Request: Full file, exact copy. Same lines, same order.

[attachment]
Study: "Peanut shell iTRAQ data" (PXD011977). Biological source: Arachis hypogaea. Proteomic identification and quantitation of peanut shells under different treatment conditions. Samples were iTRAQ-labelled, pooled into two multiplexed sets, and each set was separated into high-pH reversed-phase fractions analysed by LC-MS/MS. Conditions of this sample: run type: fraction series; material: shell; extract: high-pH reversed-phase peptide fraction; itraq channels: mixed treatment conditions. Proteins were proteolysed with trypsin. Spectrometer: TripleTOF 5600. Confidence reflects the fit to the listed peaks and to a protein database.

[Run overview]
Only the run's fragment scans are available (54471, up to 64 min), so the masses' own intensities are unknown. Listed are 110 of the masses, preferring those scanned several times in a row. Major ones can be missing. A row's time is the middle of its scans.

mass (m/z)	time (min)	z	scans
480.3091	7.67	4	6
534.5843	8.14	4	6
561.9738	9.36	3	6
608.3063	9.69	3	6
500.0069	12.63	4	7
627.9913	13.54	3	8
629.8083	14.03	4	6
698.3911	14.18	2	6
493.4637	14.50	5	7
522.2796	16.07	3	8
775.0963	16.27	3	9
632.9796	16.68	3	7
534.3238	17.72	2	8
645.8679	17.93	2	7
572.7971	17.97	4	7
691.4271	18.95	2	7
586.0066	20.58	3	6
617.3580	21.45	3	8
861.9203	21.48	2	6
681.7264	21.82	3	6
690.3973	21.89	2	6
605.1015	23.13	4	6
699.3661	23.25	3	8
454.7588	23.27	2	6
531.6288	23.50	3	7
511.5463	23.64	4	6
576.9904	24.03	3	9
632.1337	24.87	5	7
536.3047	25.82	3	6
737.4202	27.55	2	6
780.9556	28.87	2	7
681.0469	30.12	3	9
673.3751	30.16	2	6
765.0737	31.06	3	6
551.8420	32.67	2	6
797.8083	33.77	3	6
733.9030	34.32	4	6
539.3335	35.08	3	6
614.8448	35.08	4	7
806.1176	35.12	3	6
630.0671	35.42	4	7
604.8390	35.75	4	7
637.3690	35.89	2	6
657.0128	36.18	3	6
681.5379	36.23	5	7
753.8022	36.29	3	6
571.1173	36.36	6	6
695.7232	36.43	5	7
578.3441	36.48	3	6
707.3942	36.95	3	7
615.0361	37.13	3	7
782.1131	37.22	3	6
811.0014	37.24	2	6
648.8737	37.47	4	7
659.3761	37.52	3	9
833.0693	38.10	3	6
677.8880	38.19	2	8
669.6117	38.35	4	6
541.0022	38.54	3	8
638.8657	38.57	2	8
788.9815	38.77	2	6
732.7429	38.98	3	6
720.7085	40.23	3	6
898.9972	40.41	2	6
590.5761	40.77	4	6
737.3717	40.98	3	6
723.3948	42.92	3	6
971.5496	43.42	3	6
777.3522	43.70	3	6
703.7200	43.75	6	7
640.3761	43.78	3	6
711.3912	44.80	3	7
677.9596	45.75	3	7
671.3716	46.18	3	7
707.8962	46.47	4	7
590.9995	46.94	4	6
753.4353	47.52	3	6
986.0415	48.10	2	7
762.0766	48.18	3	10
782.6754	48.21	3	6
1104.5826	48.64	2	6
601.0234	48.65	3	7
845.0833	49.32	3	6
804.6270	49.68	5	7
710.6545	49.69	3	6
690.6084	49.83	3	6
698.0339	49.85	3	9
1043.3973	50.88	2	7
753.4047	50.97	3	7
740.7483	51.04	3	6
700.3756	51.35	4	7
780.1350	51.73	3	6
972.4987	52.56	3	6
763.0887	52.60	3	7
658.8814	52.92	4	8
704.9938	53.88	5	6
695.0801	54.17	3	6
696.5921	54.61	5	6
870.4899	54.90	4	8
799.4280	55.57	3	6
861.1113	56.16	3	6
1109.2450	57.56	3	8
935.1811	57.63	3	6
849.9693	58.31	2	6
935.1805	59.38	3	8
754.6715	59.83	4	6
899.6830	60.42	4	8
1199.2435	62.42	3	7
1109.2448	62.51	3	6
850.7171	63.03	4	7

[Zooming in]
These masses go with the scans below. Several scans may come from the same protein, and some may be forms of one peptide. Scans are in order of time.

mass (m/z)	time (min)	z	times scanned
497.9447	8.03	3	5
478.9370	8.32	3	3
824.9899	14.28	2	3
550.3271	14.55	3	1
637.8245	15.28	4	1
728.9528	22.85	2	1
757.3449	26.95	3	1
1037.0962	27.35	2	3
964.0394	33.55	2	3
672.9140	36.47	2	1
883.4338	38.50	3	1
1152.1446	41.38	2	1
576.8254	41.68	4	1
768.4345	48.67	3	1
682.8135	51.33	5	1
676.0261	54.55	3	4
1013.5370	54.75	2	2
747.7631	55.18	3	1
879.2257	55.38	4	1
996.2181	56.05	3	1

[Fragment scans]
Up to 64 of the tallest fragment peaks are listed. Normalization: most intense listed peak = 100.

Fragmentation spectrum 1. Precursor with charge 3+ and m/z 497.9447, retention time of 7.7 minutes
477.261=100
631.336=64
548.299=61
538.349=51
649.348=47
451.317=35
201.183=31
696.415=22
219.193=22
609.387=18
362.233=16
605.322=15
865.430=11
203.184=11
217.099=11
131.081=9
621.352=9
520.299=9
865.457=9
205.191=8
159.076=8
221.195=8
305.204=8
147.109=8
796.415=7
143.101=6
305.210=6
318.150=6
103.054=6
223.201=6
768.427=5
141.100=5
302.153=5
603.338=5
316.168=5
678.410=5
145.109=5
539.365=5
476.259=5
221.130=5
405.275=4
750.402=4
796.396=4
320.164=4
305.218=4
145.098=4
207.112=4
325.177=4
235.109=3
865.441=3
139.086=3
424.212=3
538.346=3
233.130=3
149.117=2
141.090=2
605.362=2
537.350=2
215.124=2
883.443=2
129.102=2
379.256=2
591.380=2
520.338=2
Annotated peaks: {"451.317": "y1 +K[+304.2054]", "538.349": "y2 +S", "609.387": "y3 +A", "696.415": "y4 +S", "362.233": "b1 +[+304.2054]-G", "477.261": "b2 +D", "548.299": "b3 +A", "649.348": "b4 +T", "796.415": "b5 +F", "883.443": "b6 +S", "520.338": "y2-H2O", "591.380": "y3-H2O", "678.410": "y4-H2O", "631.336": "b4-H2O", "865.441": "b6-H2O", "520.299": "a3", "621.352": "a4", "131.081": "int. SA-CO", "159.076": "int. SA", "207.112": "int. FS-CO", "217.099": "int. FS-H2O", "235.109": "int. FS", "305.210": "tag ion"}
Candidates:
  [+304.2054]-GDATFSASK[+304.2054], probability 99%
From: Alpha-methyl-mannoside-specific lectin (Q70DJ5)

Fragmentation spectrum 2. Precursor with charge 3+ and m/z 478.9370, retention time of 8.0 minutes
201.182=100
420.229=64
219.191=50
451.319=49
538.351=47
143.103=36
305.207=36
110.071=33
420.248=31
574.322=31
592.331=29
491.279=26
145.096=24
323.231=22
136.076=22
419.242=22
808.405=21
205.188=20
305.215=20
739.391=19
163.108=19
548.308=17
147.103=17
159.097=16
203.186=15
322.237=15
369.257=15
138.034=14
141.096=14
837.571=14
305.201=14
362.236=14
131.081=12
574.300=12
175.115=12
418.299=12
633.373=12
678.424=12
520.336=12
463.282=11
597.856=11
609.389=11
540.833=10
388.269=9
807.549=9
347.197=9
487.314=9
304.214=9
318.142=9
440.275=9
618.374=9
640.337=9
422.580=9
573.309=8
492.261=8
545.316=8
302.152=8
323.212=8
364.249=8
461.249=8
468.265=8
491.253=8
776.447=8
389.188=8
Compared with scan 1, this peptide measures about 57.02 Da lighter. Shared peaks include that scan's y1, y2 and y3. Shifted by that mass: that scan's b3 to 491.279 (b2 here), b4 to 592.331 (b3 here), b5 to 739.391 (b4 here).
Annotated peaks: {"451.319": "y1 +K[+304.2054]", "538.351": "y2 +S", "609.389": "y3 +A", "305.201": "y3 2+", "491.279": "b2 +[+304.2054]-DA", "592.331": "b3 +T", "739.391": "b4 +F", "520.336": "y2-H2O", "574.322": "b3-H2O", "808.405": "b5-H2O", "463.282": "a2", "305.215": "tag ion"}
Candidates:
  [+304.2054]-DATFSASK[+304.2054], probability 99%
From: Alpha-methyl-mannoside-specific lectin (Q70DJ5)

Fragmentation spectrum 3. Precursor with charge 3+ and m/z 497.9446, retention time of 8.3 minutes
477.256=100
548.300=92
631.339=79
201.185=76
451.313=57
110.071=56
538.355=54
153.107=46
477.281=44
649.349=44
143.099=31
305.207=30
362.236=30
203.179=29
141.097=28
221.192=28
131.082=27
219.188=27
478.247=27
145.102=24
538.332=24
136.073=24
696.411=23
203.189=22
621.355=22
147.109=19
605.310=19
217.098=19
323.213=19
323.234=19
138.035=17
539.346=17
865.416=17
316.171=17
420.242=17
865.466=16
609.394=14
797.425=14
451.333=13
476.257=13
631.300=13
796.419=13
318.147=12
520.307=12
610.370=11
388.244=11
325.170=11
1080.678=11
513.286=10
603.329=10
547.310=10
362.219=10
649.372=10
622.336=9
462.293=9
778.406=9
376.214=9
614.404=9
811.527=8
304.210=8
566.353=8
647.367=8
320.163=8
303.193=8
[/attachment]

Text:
Study: "Peanut shell iTRAQ data" (PXD011977). Biological source: Arachis hypogaea. Proteomic identification and quantitation of peanut shells under different treatment conditions. Samples were iTRAQ-labelled, pooled into two multiplexed sets, and each set was separated into high-pH reversed-phase fractions analysed by LC-MS/MS. Conditions of this sample: run type: fraction series; material: shell; extract: high-pH reversed-phase peptide fraction; itraq channels: mixed treatment conditions. Proteins were proteolysed with trypsin. Spectrometer: TripleTOF 5600. Confidence reflects the fit to the listed peaks and to a protein database.

[Run overview]
Only the run's fragment scans are available (54471, up to 64 min), so the masses' own intensities are unknown. Listed are 110 of the masses, preferring those scanned several times in a row. Major ones can be missing. A row's time is the middle of its scans.

mass (m/z)	time (min)	z	scans
480.3091	7.67	4	6
534.5843	8.14	4	6
561.9738	9.36	3	6
608.3063	9.69	3	6
500.0069	12.63	4	7
627.9913	13.54	3	8
629.8083	14.03	4	6
698.3911	14.18	2	6
493.4637	14.50	5	7
522.2796	16.07	3	8
775.0963	16.27	3	9
632.9796	16.68	3	7
534.3238	17.72	2	8
645.8679	17.93	2	7
572.7971	17.97	4	7
691.4271	18.95	2	7
586.0066	20.58	3	6
617.3580	21.45	3	8
861.9203	21.48	2	6
681.7264	21.82	3	6
690.3973	21.89	2	6
605.1015	23.13	4	6
699.3661	23.25	3	8
454.7588	23.27	2	6
531.6288	23.50	3	7
511.5463	23.64	4	6
576.9904	24.03	3	9
632.1337	24.87	5	7
536.3047	25.82	3	6
737.4202	27.55	2	6
780.9556	28.87	2	7
681.0469	30.12	3	9
673.3751	30.16	2	6
765.0737	31.06	3	6
551.8420	32.67	2	6
797.8083	33.77	3	6
733.9030	34.32	4	6
539.3335	35.08	3	6
614.8448	35.08	4	7
806.1176	35.12	3	6
630.0671	35.42	4	7
604.8390	35.75	4	7
637.3690	35.89	2	6
657.0128	36.18	3	6
681.5379	36.23	5	7
753.8022	36.29	3	6
571.1173	36.36	6	6
695.7232	36.43	5	7
578.3441	36.48	3	6
707.3942	36.95	3	7
615.0361	37.13	3	7
782.1131	37.22	3	6
811.0014	37.24	2	6
648.8737	37.47	4	7
659.3761	37.52	3	9
833.0693	38.10	3	6
677.8880	38.19	2	8
669.6117	38.35	4	6
541.0022	38.54	3	8
638.8657	38.57	2	8
788.9815	38.77	2	6
732.7429	38.98	3	6
720.7085	40.23	3	6
898.9972	40.41	2	6
590.5761	40.77	4	6
737.3717	40.98	3	6
723.3948	42.92	3	6
971.5496	43.42	3	6
777.3522	43.70	3	6
703.7200	43.75	6	7
640.3761	43.78	3	6
711.3912	44.80	3	7
677.9596	45.75	3	7
671.3716	46.18	3	7
707.8962	46.47	4	7
590.9995	46.94	4	6
753.4353	47.52	3	6
986.0415	48.10	2	7
762.0766	48.18	3	10
782.6754	48.21	3	6
1104.5826	48.64	2	6
601.0234	48.65	3	7
845.0833	49.32	3	6
804.6270	49.68	5	7
710.6545	49.69	3	6
690.6084	49.83	3	6
698.0339	49.85	3	9
1043.3973	50.88	2	7
753.4047	50.97	3	7
740.7483	51.04	3	6
700.3756	51.35	4	7
780.1350	51.73	3	6
972.4987	52.56	3	6
763.0887	52.60	3	7
658.8814	52.92	4	8
704.9938	53.88	5	6
695.0801	54.17	3	6
696.5921	54.61	5	6
870.4899	54.90	4	8
799.4280	55.57	3	6
861.1113	56.16	3	6
1109.2450	57.56	3	8
935.1811	57.63	3	6
849.9693	58.31	2	6
935.1805	59.38	3	8
754.6715	59.83	4	6
899.6830	60.42	4	8
1199.2435	62.42	3	7
1109.2448	62.51	3	6
850.7171	63.03	4	7

[Zooming in]
These masses go with the scans below. Several scans may come from the same protein, and some may be forms of one peptide. Scans are in order of time.

mass (m/z)	time (min)	z	times scanned
497.9447	8.03	3	5
478.9370	8.32	3	3
824.9899	14.28	2	3
550.3271	14.55	3	1
637.8245	15.28	4	1
728.9528	22.85	2	1
757.3449	26.95	3	1
1037.0962	27.35	2	3
964.0394	33.55	2	3
672.9140	36.47	2	1
883.4338	38.50	3	1
1152.1446	41.38	2	1
576.8254	41.68	4	1
768.4345	48.67	3	1
682.8135	51.33	5	1
676.0261	54.55	3	4
1013.5370	54.75	2	2
747.7631	55.18	3	1
879.2257	55.38	4	1
996.2181	56.05	3	1

[Fragment scans]
Up to 64 of the tallest fragment peaks are listed. Normalization: most intense listed peak = 100.

Fragmentation spectrum 1. Precursor with charge 3+ and m/z 497.9447, retention time of 7.7 minutes
477.261=100
631.336=64
548.299=61
538.349=51
649.348=47
451.317=35
201.183=31
696.415=22
219.193=22
609.387=18
362.233=16
605.322=15
865.430=11
203.184=11
217.099=11
131.081=9
621.352=9
520.299=9
865.457=9
205.191=8
159.076=8
221.195=8
305.204=8
147.109=8
796.415=7
143.101=6
305.210=6
318.150=6
103.054=6
223.201=6
768.427=5
141.100=5
302.153=5
603.338=5
316.168=5
678.410=5
145.109=5
539.365=5
476.259=5
221.130=5
405.275=4
750.402=4
796.396=4
320.164=4
305.218=4
145.098=4
207.112=4
325.177=4
235.109=3
865.441=3
139.086=3
424.212=3
538.346=3
233.130=3
149.117=2
141.090=2
605.362=2
537.350=2
215.124=2
883.443=2
129.102=2
379.256=2
591.380=2
520.338=2
Annotated peaks: {"451.317": "y1 +K[+304.2054]", "538.349": "y2 +S", "609.387": "y3 +A", "696.415": "y4 +S", "362.233": "b1 +[+304.2054]-G", "477.261": "b2 +D", "548.299": "b3 +A", "649.348": "b4 +T", "796.415": "b5 +F", "883.443": "b6 +S", "520.338": "y2-H2O", "591.380": "y3-H2O", "678.410": "y4-H2O", "631.336": "b4-H2O", "865.441": "b6-H2O", "520.299": "a3", "621.352": "a4", "131.081": "int. SA-CO", "159.076": "int. SA", "207.112": "int. FS-CO", "217.099": "int. FS-H2O", "235.109": "int. FS", "305.210": "tag ion"}
Candidates:
  [+304.2054]-GDATFSASK[+304.2054], probability 99%
From: Alpha-methyl-mannoside-specific lectin (Q70DJ5)

Fragmentation spectrum 2. Precursor with charge 3+ and m/z 478.9370, retention time of 8.0 minutes
201.182=100
420.229=64
219.191=50
451.319=49
538.351=47
143.103=36
305.207=36
110.071=33
420.248=31
574.322=31
592.331=29
491.279=26
145.096=24
323.231=22
136.076=22
419.242=22
808.405=21
205.188=20
305.215=20
739.391=19
163.108=19
548.308=17
147.103=17
159.097=16
203.186=15
322.237=15
369.257=15
138.034=14
141.096=14
837.571=14
305.201=14
362.236=14
131.081=12
574.300=12
175.115=12
418.299=12
633.373=12
678.424=12
520.336=12
463.282=11
597.856=11
609.389=11
540.833=10
388.269=9
807.549=9
347.197=9
487.314=9
304.214=9
318.142=9
440.275=9
618.374=9
640.337=9
422.580=9
573.309=8
492.261=8
545.316=8
302.152=8
323.212=8
364.249=8
461.249=8
468.265=8
491.253=8
776.447=8
389.188=8
Compared with scan 1, this peptide measures about 57.02 Da lighter. Shared peaks include that scan's y1, y2 and y3. Shifted by that mass: that scan's b3 to 491.279 (b2 here), b4 to 592.331 (b3 here), b5 to 739.391 (b4 here).
Annotated peaks: {"451.319": "y1 +K[+304.2054]", "538.351": "y2 +S", "609.389": "y3 +A", "305.201": "y3 2+", "491.279": "b2 +[+304.2054]-DA", "592.331": "b3 +T", "739.391": "b4 +F", "520.336": "y2-H2O", "574.322": "b3-H2O", "808.405": "b5-H2O", "463.282": "a2", "305.215": "tag ion"}
Candidates:
  [+304.2054]-DATFSASK[+304.2054], probability 99%
From: Alpha-methyl-mannoside-specific lectin (Q70DJ5)

Fragmentation spectrum 3. Precursor with charge 3+ and m/z 497.9446, retention time of 8.3 minutes
477.256=100
548.300=92
631.339=79
201.185=76
451.313=57
110.071=56
538.355=54
153.107=46
477.281=44
649.349=44
143.099=31
305.207=30
362.236=30
203.179=29
141.097=28
221.192=28
131.082=27
219.188=27
478.247=27
145.102=24
538.332=24
136.073=24
696.411=23
203.189=22
621.355=22
147.109=19
605.310=19
217.098=19
323.213=19
323.234=19
138.035=17
539.346=17
865.416=17
316.171=17
420.242=17
865.466=16
609.394=14
797.425=14
451.333=13
476.257=13
631.300=13
796.419=13
318.147=12
520.307=12
610.370=11
388.244=11
325.170=11
1080.678=11
513.286=10
603.329=10
547.310=10
362.219=10
649.372=10
622.336=9
462.293=9
778.406=9
376.214=9
614.404=9
811.527=8
304.210=8
566.353=8
647.367=8
320.163=8
303.193=8